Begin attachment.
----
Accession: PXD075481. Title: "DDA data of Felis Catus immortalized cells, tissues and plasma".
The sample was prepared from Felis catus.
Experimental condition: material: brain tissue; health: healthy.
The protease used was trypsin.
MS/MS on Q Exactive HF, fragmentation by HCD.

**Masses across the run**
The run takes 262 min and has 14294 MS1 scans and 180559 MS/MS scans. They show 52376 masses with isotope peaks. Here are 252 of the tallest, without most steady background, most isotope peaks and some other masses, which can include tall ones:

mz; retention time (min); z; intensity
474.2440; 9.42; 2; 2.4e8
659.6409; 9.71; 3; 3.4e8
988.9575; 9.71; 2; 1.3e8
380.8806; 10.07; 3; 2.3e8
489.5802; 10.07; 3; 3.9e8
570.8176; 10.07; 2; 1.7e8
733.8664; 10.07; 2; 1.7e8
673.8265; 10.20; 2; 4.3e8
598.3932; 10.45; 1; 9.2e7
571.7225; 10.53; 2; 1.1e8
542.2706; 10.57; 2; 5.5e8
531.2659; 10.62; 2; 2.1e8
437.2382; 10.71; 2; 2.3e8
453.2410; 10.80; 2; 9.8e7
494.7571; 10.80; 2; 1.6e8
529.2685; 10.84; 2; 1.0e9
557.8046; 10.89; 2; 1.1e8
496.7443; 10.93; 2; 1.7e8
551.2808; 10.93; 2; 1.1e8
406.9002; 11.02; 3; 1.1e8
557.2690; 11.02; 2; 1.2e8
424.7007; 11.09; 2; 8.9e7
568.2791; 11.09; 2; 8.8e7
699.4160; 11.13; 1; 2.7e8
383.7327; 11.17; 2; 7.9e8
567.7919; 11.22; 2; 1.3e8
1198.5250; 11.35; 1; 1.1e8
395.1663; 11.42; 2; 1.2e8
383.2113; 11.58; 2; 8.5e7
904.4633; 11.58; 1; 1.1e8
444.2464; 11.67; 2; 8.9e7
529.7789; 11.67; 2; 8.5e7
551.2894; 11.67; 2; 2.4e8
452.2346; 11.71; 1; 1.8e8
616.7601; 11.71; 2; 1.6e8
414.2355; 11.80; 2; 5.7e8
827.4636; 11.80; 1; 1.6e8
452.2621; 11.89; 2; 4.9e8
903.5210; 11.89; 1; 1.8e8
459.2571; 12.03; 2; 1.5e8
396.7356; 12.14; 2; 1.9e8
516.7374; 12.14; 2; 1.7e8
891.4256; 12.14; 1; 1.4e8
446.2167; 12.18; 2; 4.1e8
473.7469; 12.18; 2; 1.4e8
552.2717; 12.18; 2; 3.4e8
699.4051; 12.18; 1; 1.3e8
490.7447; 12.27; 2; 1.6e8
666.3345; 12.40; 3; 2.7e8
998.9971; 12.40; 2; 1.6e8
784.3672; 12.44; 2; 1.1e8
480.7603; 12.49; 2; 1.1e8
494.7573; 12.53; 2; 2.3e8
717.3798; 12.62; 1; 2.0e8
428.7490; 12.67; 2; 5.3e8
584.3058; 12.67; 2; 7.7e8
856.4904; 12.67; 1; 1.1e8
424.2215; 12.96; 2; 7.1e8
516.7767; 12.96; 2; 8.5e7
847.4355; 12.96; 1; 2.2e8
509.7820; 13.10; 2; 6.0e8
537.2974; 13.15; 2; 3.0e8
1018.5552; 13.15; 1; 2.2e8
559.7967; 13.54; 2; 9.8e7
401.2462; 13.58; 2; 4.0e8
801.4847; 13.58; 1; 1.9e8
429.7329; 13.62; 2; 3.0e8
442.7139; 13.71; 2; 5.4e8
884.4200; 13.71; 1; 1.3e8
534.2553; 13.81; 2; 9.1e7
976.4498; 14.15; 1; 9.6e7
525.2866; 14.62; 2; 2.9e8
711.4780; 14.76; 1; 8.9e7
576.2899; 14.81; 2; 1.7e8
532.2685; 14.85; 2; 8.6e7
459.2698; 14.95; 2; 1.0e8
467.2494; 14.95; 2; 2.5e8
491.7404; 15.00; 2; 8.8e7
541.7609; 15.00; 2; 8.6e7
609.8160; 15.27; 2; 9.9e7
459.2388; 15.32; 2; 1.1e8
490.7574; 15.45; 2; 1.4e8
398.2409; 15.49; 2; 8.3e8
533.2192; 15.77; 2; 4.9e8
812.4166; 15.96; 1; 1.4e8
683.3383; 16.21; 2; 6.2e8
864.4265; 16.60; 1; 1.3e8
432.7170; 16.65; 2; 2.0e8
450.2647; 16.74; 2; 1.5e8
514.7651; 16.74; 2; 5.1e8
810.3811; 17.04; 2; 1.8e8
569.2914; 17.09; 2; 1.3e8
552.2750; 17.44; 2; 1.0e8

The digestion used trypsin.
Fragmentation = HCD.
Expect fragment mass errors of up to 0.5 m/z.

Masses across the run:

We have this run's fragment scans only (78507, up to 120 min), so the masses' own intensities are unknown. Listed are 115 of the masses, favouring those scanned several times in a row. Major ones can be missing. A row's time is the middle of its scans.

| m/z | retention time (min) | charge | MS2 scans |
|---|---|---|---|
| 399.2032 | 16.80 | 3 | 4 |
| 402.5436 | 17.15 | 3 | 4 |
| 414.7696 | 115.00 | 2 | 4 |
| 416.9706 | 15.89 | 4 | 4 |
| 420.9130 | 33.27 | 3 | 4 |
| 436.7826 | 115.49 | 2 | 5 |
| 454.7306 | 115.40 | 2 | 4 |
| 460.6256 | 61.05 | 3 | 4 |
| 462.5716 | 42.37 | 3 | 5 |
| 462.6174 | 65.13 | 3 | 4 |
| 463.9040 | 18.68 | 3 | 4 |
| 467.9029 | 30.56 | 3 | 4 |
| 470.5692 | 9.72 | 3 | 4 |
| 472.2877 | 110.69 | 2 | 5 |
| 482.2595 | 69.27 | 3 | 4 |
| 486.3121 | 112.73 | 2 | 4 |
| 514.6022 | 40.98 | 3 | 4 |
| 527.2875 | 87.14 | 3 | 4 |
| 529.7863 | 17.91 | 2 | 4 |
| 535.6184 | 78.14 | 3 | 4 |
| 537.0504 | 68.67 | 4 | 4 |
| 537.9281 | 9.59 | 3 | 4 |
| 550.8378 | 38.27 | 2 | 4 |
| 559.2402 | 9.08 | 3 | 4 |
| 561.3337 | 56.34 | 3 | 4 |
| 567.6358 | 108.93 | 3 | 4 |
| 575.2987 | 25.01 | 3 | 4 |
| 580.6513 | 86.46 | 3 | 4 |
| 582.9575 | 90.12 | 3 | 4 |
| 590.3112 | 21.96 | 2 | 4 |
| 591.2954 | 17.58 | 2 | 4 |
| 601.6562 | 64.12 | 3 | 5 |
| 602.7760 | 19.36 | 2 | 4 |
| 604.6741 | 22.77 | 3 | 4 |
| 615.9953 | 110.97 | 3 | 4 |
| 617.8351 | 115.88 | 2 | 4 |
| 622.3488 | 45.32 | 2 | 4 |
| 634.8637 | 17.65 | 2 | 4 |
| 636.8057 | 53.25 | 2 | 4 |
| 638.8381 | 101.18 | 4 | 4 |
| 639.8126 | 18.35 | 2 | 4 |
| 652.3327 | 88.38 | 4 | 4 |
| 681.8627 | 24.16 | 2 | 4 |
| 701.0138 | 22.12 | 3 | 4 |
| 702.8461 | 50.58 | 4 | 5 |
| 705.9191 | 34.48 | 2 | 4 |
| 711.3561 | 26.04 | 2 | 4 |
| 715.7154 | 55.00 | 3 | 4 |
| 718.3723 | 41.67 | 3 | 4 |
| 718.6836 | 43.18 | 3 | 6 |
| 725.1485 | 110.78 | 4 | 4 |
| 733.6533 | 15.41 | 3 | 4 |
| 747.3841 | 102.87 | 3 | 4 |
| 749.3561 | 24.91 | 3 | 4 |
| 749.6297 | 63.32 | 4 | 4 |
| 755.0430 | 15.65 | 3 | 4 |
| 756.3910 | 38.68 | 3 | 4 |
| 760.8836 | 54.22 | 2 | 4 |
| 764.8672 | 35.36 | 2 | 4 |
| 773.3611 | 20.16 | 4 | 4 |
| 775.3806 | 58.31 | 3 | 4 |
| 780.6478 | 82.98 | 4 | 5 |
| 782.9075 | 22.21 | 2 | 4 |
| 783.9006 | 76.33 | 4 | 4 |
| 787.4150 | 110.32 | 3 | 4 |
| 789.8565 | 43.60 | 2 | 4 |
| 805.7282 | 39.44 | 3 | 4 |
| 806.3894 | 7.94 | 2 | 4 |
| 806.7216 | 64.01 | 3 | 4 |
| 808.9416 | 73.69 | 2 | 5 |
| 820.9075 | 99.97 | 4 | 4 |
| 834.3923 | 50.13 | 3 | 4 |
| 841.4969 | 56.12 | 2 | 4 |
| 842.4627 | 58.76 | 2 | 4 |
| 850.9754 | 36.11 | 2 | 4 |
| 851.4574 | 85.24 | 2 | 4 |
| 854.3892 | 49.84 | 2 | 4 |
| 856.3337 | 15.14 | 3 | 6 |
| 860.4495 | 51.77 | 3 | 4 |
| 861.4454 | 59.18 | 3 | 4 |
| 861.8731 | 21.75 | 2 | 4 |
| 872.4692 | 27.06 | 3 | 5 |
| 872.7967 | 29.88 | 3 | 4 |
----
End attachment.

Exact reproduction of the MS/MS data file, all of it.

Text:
Accession: PXD075481. Title: "DDA data of Felis Catus immortalized cells, tissues and plasma".
The sample was prepared from Felis catus.
Experimental condition: material: brain tissue; health: healthy.
The protease used was trypsin.
MS/MS on Q Exactive HF, fragmentation by HCD.

**Masses across the run**
The run takes 262 min and has 14294 MS1 scans and 180559 MS/MS scans. They show 52376 masses with isotope peaks. Here are 252 of the tallest, without most steady background, most isotope peaks and some other masses, which can include tall ones:

mz; retention time (min); z; intensity
474.2440; 9.42; 2; 2.4e8
659.6409; 9.71; 3; 3.4e8
988.9575; 9.71; 2; 1.3e8
380.8806; 10.07; 3; 2.3e8
489.5802; 10.07; 3; 3.9e8
570.8176; 10.07; 2; 1.7e8
733.8664; 10.07; 2; 1.7e8
673.8265; 10.20; 2; 4.3e8
598.3932; 10.45; 1; 9.2e7
571.7225; 10.53; 2; 1.1e8
542.2706; 10.57; 2; 5.5e8
531.2659; 10.62; 2; 2.1e8
437.2382; 10.71; 2; 2.3e8
453.2410; 10.80; 2; 9.8e7
494.7571; 10.80; 2; 1.6e8
529.2685; 10.84; 2; 1.0e9
557.8046; 10.89; 2; 1.1e8
496.7443; 10.93; 2; 1.7e8
551.2808; 10.93; 2; 1.1e8
406.9002; 11.02; 3; 1.1e8
557.2690; 11.02; 2; 1.2e8
424.7007; 11.09; 2; 8.9e7
568.2791; 11.09; 2; 8.8e7
699.4160; 11.13; 1; 2.7e8
383.7327; 11.17; 2; 7.9e8
567.7919; 11.22; 2; 1.3e8
1198.5250; 11.35; 1; 1.1e8
395.1663; 11.42; 2; 1.2e8
383.2113; 11.58; 2; 8.5e7
904.4633; 11.58; 1; 1.1e8
444.2464; 11.67; 2; 8.9e7
529.7789; 11.67; 2; 8.5e7
551.2894; 11.67; 2; 2.4e8
452.2346; 11.71; 1; 1.8e8
616.7601; 11.71; 2; 1.6e8
414.2355; 11.80; 2; 5.7e8
827.4636; 11.80; 1; 1.6e8
452.2621; 11.89; 2; 4.9e8
903.5210; 11.89; 1; 1.8e8
459.2571; 12.03; 2; 1.5e8
396.7356; 12.14; 2; 1.9e8
516.7374; 12.14; 2; 1.7e8
891.4256; 12.14; 1; 1.4e8
446.2167; 12.18; 2; 4.1e8
473.7469; 12.18; 2; 1.4e8
552.2717; 12.18; 2; 3.4e8
699.4051; 12.18; 1; 1.3e8
490.7447; 12.27; 2; 1.6e8
666.3345; 12.40; 3; 2.7e8
998.9971; 12.40; 2; 1.6e8
784.3672; 12.44; 2; 1.1e8
480.7603; 12.49; 2; 1.1e8
494.7573; 12.53; 2; 2.3e8
717.3798; 12.62; 1; 2.0e8
428.7490; 12.67; 2; 5.3e8
584.3058; 12.67; 2; 7.7e8
856.4904; 12.67; 1; 1.1e8
424.2215; 12.96; 2; 7.1e8
516.7767; 12.96; 2; 8.5e7
847.4355; 12.96; 1; 2.2e8
509.7820; 13.10; 2; 6.0e8
537.2974; 13.15; 2; 3.0e8
1018.5552; 13.15; 1; 2.2e8
559.7967; 13.54; 2; 9.8e7
401.2462; 13.58; 2; 4.0e8
801.4847; 13.58; 1; 1.9e8
429.7329; 13.62; 2; 3.0e8
442.7139; 13.71; 2; 5.4e8
884.4200; 13.71; 1; 1.3e8
534.2553; 13.81; 2; 9.1e7
976.4498; 14.15; 1; 9.6e7
525.2866; 14.62; 2; 2.9e8
711.4780; 14.76; 1; 8.9e7
576.2899; 14.81; 2; 1.7e8
532.2685; 14.85; 2; 8.6e7
459.2698; 14.95; 2; 1.0e8
467.2494; 14.95; 2; 2.5e8
491.7404; 15.00; 2; 8.8e7
541.7609; 15.00; 2; 8.6e7
609.8160; 15.27; 2; 9.9e7
459.2388; 15.32; 2; 1.1e8
490.7574; 15.45; 2; 1.4e8
398.2409; 15.49; 2; 8.3e8
533.2192; 15.77; 2; 4.9e8
812.4166; 15.96; 1; 1.4e8
683.3383; 16.21; 2; 6.2e8
864.4265; 16.60; 1; 1.3e8
432.7170; 16.65; 2; 2.0e8
450.2647; 16.74; 2; 1.5e8
514.7651; 16.74; 2; 5.1e8
810.3811; 17.04; 2; 1.8e8
569.2914; 17.09; 2; 1.3e8
552.2750; 17.44; 2; 1.0e8

The digestion used trypsin.
Fragmentation = HCD.
Expect fragment mass errors of up to 0.5 m/z.

Masses across the run:

We have this run's fragment scans only (78507, up to 120 min), so the masses' own intensities are unknown. Listed are 115 of the masses, favouring those scanned several times in a row. Major ones can be missing. A row's time is the middle of its scans.

| m/z | retention time (min) | charge | MS2 scans |
|---|---|---|---|
| 399.2032 | 16.80 | 3 | 4 |
| 402.5436 | 17.15 | 3 | 4 |
| 414.7696 | 115.00 | 2 | 4 |
| 416.9706 | 15.89 | 4 | 4 |
| 420.9130 | 33.27 | 3 | 4 |
| 436.7826 | 115.49 | 2 | 5 |
| 454.7306 | 115.40 | 2 | 4 |
| 460.6256 | 61.05 | 3 | 4 |
| 462.5716 | 42.37 | 3 | 5 |
| 462.6174 | 65.13 | 3 | 4 |
| 463.9040 | 18.68 | 3 | 4 |
| 467.9029 | 30.56 | 3 | 4 |
| 470.5692 | 9.72 | 3 | 4 |
| 472.2877 | 110.69 | 2 | 5 |
| 482.2595 | 69.27 | 3 | 4 |
| 486.3121 | 112.73 | 2 | 4 |
| 514.6022 | 40.98 | 3 | 4 |
| 527.2875 | 87.14 | 3 | 4 |
| 529.7863 | 17.91 | 2 | 4 |
| 535.6184 | 78.14 | 3 | 4 |
| 537.0504 | 68.67 | 4 | 4 |
| 537.9281 | 9.59 | 3 | 4 |
| 550.8378 | 38.27 | 2 | 4 |
| 559.2402 | 9.08 | 3 | 4 |
| 561.3337 | 56.34 | 3 | 4 |
| 567.6358 | 108.93 | 3 | 4 |
| 575.2987 | 25.01 | 3 | 4 |
| 580.6513 | 86.46 | 3 | 4 |
| 582.9575 | 90.12 | 3 | 4 |
| 590.3112 | 21.96 | 2 | 4 |
| 591.2954 | 17.58 | 2 | 4 |
| 601.6562 | 64.12 | 3 | 5 |
| 602.7760 | 19.36 | 2 | 4 |
| 604.6741 | 22.77 | 3 | 4 |
| 615.9953 | 110.97 | 3 | 4 |
| 617.8351 | 115.88 | 2 | 4 |
| 622.3488 | 45.32 | 2 | 4 |
| 634.8637 | 17.65 | 2 | 4 |
| 636.8057 | 53.25 | 2 | 4 |
| 638.8381 | 101.18 | 4 | 4 |
| 639.8126 | 18.35 | 2 | 4 |
| 652.3327 | 88.38 | 4 | 4 |
| 681.8627 | 24.16 | 2 | 4 |
| 701.0138 | 22.12 | 3 | 4 |
| 702.8461 | 50.58 | 4 | 5 |
| 705.9191 | 34.48 | 2 | 4 |
| 711.3561 | 26.04 | 2 | 4 |
| 715.7154 | 55.00 | 3 | 4 |
| 718.3723 | 41.67 | 3 | 4 |
| 718.6836 | 43.18 | 3 | 6 |
| 725.1485 | 110.78 | 4 | 4 |
| 733.6533 | 15.41 | 3 | 4 |
| 747.3841 | 102.87 | 3 | 4 |
| 749.3561 | 24.91 | 3 | 4 |
| 749.6297 | 63.32 | 4 | 4 |
| 755.0430 | 15.65 | 3 | 4 |
| 756.3910 | 38.68 | 3 | 4 |
| 760.8836 | 54.22 | 2 | 4 |
| 764.8672 | 35.36 | 2 | 4 |
| 773.3611 | 20.16 | 4 | 4 |
| 775.3806 | 58.31 | 3 | 4 |
| 780.6478 | 82.98 | 4 | 5 |
| 782.9075 | 22.21 | 2 | 4 |
| 783.9006 | 76.33 | 4 | 4 |
| 787.4150 | 110.32 | 3 | 4 |
| 789.8565 | 43.60 | 2 | 4 |
| 805.7282 | 39.44 | 3 | 4 |
| 806.3894 | 7.94 | 2 | 4 |
| 806.7216 | 64.01 | 3 | 4 |
| 808.9416 | 73.69 | 2 | 5 |
| 820.9075 | 99.97 | 4 | 4 |
| 834.3923 | 50.13 | 3 | 4 |
| 841.4969 | 56.12 | 2 | 4 |
| 842.4627 | 58.76 | 2 | 4 |
| 850.9754 | 36.11 | 2 | 4 |
| 851.4574 | 85.24 | 2 | 4 |
| 854.3892 | 49.84 | 2 | 4 |
| 856.3337 | 15.14 | 3 | 6 |
| 860.4495 | 51.77 | 3 | 4 |
| 861.4454 | 59.18 | 3 | 4 |
| 861.8731 | 21.75 | 2 | 4 |
| 872.4692 | 27.06 | 3 | 5 |
| 872.7967 | 29.88 | 3 | 4 |